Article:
Standup comedian Alicia Dattner dedicates her life to perceiving The Grand Cosmic Joke: that pain exists for us to take ourselves less seriously, to laugh, and to experience the joy and wonder of an infinitely perfect universe.

This whole crazy thing started when Alicia was eight years old and watched the HBO comedy special Comic Relief for the first time. And the second time, and the third time, and twenty-two more times after that. While other kids were wearing out their videocassette copies of Cinderella and He-Man, Alicia wore the tape through on her video of Comic Relief. Something in it deeply appealed to her. The way Robin, Whoopi, and Billy made light of our social situation and raised money and awareness about homelessness was beautiful. They weren’t reverent or politically correct, they were just funny. This was also her first exposure to the comedy of Sid Cesar’s silent clowning, George Carlin’s routine about Stuff, and Gary Shandling’s poetic neurosis.

There were more episodes, like the first time she got paid ($5.00) to do comedy at eight years old. On a trip to San Francisco, Chris Pray, an improviser and actor friend of Alicia’s mom’s, put her in the show and did some comedy duo patter that killed.

Or the first time Alicia absolutely brought down the house at age 14, for an audience of two hundred. She’d volunteered to be in a comedy sketch with an “ayruvedic doctor-clown”, (anybody know who that guy was?) doing psychic surgery, and she played the slapstick and dramatic irony with him to a tee.

Alicia did standup for the first time a few days after her 19th birthday. She had just listened to Emo Philip’s “Live at the Hasty Pudding Theatre” album with fellow Hampshire College student Eugene Mirman.

Since then, she has continued to write and perform standup comedy. Today, her voice is loud and clear. Influenced by comedians like Woody Allen, Ellen DeGeneres, and Marc Maron, her humor is playful and spontaneous yet finely tuned. Alicia makes fun of the intensely personal and yet entirely universal struggles we face (or avoid) with a level of honesty and originality we don’t often see. Alicia calls this unique brand of humor “Human Comedy”. She surfs the stage with a Buddhist calm, navigates truth with dangerous wit, and leaves a wake of uncontrollable laughter.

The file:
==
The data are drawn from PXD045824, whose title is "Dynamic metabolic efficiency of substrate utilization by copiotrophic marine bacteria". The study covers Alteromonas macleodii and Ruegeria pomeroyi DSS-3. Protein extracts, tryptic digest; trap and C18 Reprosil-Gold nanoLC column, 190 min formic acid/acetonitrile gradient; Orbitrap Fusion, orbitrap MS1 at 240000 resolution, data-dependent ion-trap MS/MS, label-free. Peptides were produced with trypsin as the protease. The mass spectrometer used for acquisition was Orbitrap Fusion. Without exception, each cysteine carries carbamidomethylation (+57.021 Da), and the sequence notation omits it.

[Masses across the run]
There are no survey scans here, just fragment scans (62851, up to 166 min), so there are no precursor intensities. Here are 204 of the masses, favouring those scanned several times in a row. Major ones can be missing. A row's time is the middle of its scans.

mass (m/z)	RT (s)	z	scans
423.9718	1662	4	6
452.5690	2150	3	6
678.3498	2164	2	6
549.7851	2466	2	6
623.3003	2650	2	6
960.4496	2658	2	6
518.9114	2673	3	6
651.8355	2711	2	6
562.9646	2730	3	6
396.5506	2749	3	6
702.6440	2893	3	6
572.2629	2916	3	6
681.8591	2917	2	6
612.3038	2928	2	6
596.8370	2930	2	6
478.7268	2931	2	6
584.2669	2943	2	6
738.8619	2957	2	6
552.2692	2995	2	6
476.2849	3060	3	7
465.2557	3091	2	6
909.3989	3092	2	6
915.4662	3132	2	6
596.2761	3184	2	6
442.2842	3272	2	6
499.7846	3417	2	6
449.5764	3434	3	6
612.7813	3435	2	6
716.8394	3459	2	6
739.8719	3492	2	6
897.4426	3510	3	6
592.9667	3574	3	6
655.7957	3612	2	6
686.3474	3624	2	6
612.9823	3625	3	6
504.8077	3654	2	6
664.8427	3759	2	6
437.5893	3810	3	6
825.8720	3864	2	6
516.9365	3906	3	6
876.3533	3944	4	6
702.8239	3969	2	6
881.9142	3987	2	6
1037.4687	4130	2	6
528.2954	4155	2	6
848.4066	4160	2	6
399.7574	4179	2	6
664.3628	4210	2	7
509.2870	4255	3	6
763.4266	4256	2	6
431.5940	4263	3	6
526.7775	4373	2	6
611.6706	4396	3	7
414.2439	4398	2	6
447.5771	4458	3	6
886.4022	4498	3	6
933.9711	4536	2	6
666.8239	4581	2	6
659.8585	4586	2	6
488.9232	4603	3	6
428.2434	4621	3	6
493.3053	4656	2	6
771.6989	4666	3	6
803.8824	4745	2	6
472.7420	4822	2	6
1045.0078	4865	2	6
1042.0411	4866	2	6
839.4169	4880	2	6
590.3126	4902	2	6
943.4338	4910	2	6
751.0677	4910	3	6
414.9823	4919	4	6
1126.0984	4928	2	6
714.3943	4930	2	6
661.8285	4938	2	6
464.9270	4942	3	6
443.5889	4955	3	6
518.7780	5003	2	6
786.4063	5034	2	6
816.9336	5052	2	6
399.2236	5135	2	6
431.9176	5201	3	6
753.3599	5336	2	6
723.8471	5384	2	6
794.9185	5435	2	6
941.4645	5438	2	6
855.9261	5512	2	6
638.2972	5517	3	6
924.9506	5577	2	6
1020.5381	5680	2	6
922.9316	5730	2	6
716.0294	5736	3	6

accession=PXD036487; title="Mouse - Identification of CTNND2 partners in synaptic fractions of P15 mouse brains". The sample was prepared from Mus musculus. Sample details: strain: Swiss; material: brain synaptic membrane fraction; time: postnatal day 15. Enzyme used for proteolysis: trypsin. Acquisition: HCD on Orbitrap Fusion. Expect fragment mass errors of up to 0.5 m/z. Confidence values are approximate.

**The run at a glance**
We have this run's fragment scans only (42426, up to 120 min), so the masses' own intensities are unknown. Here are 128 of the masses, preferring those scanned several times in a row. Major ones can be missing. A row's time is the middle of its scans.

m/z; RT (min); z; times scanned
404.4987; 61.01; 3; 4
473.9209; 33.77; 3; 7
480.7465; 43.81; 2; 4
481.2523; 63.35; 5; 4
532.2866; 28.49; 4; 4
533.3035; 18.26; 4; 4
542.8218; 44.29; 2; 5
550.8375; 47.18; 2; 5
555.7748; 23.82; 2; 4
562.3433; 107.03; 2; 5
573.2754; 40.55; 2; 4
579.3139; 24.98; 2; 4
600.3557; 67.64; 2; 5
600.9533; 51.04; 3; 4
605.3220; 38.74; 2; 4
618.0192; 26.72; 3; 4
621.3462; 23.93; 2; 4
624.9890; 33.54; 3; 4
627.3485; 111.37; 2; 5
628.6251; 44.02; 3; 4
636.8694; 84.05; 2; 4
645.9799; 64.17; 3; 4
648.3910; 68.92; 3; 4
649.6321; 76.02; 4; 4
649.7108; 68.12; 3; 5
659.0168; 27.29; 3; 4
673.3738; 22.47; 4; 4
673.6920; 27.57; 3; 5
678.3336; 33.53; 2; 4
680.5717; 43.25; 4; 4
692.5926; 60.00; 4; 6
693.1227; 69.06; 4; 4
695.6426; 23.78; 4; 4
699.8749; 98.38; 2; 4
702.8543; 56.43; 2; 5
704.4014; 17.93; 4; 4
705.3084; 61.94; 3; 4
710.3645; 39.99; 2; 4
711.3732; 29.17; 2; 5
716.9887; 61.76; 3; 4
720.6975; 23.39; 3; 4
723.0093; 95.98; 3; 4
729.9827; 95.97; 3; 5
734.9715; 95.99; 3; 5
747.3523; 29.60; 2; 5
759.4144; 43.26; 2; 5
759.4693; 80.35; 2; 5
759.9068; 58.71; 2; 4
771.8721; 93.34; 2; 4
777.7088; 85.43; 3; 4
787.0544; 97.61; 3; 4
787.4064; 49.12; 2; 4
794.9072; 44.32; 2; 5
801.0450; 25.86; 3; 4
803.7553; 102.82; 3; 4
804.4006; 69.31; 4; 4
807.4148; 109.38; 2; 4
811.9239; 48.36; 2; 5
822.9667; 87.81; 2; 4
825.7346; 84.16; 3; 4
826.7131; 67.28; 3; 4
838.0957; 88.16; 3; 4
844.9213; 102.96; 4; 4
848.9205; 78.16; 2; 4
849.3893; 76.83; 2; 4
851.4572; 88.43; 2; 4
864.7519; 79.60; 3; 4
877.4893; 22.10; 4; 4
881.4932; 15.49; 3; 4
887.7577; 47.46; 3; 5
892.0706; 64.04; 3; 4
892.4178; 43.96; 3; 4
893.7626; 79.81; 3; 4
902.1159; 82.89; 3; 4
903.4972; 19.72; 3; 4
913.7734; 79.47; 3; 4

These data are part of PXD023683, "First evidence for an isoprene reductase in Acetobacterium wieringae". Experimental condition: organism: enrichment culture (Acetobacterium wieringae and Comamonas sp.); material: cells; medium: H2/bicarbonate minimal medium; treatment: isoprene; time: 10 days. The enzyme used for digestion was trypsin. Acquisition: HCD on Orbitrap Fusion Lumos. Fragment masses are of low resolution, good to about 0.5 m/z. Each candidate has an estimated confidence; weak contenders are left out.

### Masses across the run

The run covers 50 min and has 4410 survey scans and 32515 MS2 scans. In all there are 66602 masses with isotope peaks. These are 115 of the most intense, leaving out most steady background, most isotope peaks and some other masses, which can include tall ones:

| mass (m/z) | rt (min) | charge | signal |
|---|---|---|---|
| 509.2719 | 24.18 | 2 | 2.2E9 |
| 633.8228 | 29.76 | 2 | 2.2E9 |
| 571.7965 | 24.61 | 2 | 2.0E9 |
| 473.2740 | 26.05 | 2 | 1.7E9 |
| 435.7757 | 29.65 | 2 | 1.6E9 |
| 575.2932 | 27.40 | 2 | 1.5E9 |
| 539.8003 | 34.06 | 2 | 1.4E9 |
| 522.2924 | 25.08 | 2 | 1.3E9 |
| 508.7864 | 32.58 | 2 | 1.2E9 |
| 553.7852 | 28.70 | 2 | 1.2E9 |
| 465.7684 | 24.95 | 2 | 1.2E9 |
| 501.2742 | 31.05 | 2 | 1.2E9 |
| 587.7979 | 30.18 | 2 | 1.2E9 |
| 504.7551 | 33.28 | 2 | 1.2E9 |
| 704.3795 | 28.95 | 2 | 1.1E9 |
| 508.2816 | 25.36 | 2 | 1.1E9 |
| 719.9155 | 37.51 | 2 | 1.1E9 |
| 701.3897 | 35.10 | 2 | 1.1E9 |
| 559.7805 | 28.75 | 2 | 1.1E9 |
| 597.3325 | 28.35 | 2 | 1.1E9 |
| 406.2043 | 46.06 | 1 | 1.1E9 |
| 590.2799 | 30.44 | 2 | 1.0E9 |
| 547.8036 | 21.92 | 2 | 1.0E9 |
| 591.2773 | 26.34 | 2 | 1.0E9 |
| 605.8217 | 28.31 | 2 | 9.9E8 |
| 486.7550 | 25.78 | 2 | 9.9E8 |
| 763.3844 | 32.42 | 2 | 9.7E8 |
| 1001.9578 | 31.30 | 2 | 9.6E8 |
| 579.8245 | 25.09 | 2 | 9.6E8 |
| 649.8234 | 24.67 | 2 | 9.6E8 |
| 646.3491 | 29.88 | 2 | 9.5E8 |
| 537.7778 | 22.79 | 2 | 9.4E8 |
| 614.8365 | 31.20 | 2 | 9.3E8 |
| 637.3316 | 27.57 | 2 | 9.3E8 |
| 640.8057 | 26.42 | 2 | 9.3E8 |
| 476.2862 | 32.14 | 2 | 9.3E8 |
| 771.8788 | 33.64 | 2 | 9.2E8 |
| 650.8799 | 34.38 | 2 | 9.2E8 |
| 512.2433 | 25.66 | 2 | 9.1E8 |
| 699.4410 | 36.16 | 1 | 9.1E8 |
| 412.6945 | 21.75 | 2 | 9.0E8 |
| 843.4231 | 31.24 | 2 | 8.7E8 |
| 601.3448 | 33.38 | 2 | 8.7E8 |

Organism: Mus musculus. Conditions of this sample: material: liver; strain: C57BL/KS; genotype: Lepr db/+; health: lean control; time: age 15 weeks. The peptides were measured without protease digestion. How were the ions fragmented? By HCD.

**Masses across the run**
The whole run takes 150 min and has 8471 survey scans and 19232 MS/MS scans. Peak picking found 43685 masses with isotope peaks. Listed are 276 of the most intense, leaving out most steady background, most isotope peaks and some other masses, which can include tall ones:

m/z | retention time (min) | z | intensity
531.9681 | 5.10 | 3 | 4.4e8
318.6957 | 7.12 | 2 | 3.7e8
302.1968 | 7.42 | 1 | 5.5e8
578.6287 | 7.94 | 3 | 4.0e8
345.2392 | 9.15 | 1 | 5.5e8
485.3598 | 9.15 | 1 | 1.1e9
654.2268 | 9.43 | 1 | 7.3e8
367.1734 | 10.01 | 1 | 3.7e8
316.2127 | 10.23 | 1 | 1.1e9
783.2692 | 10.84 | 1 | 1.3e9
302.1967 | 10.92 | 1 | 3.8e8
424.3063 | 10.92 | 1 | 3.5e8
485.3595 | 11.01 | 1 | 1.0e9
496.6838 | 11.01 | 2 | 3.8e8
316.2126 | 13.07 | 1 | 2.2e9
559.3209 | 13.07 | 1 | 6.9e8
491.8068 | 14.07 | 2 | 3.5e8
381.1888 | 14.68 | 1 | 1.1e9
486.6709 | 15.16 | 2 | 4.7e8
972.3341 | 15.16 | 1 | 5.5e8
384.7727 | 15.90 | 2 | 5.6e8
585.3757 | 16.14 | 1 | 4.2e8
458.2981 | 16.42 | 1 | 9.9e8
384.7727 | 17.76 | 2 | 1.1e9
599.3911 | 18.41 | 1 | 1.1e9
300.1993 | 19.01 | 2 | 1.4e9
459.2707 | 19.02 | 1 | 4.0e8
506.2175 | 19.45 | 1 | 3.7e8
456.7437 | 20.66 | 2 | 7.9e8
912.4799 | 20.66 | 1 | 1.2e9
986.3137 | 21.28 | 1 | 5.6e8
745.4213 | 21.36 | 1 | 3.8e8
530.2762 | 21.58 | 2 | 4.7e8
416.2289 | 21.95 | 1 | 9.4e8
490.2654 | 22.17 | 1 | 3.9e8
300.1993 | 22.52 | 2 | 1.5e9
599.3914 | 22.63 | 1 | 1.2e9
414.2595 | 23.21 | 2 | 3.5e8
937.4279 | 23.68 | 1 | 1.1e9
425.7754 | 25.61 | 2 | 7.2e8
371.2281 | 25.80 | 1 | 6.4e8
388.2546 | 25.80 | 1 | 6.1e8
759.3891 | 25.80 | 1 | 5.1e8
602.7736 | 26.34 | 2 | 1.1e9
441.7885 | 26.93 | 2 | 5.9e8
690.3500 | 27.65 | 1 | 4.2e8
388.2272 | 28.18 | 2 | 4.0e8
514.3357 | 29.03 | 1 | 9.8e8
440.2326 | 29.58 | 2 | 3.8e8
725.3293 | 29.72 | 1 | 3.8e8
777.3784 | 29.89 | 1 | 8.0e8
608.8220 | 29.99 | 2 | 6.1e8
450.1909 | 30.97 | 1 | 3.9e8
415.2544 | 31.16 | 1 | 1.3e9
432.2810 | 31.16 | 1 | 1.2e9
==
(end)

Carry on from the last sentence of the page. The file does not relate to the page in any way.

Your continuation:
“I love San Francisco, but the neighborhood politics are complicated. The people next door put up a sign that says, “No on 226″, and it freaks me out, because that’s my house number.”

“I listen to NPR all day. Their pledge drive is on again… ‘If you’re listening, you should be donating!’ I finally realized it’s time to do the adult thing. Stop listening.”

“I’ve been trying this raw food diet for a couple of weeks now… just found out you’re not supposed to eat cookie dough.”

“I am so tired. You ever think, ‘I just wasted the entire day on the computer. I gotta go watch some TV.”

“Have you noticed Valentine’s Day is terrible when you don’t have a good Valentine? Same thing with President’s Day.”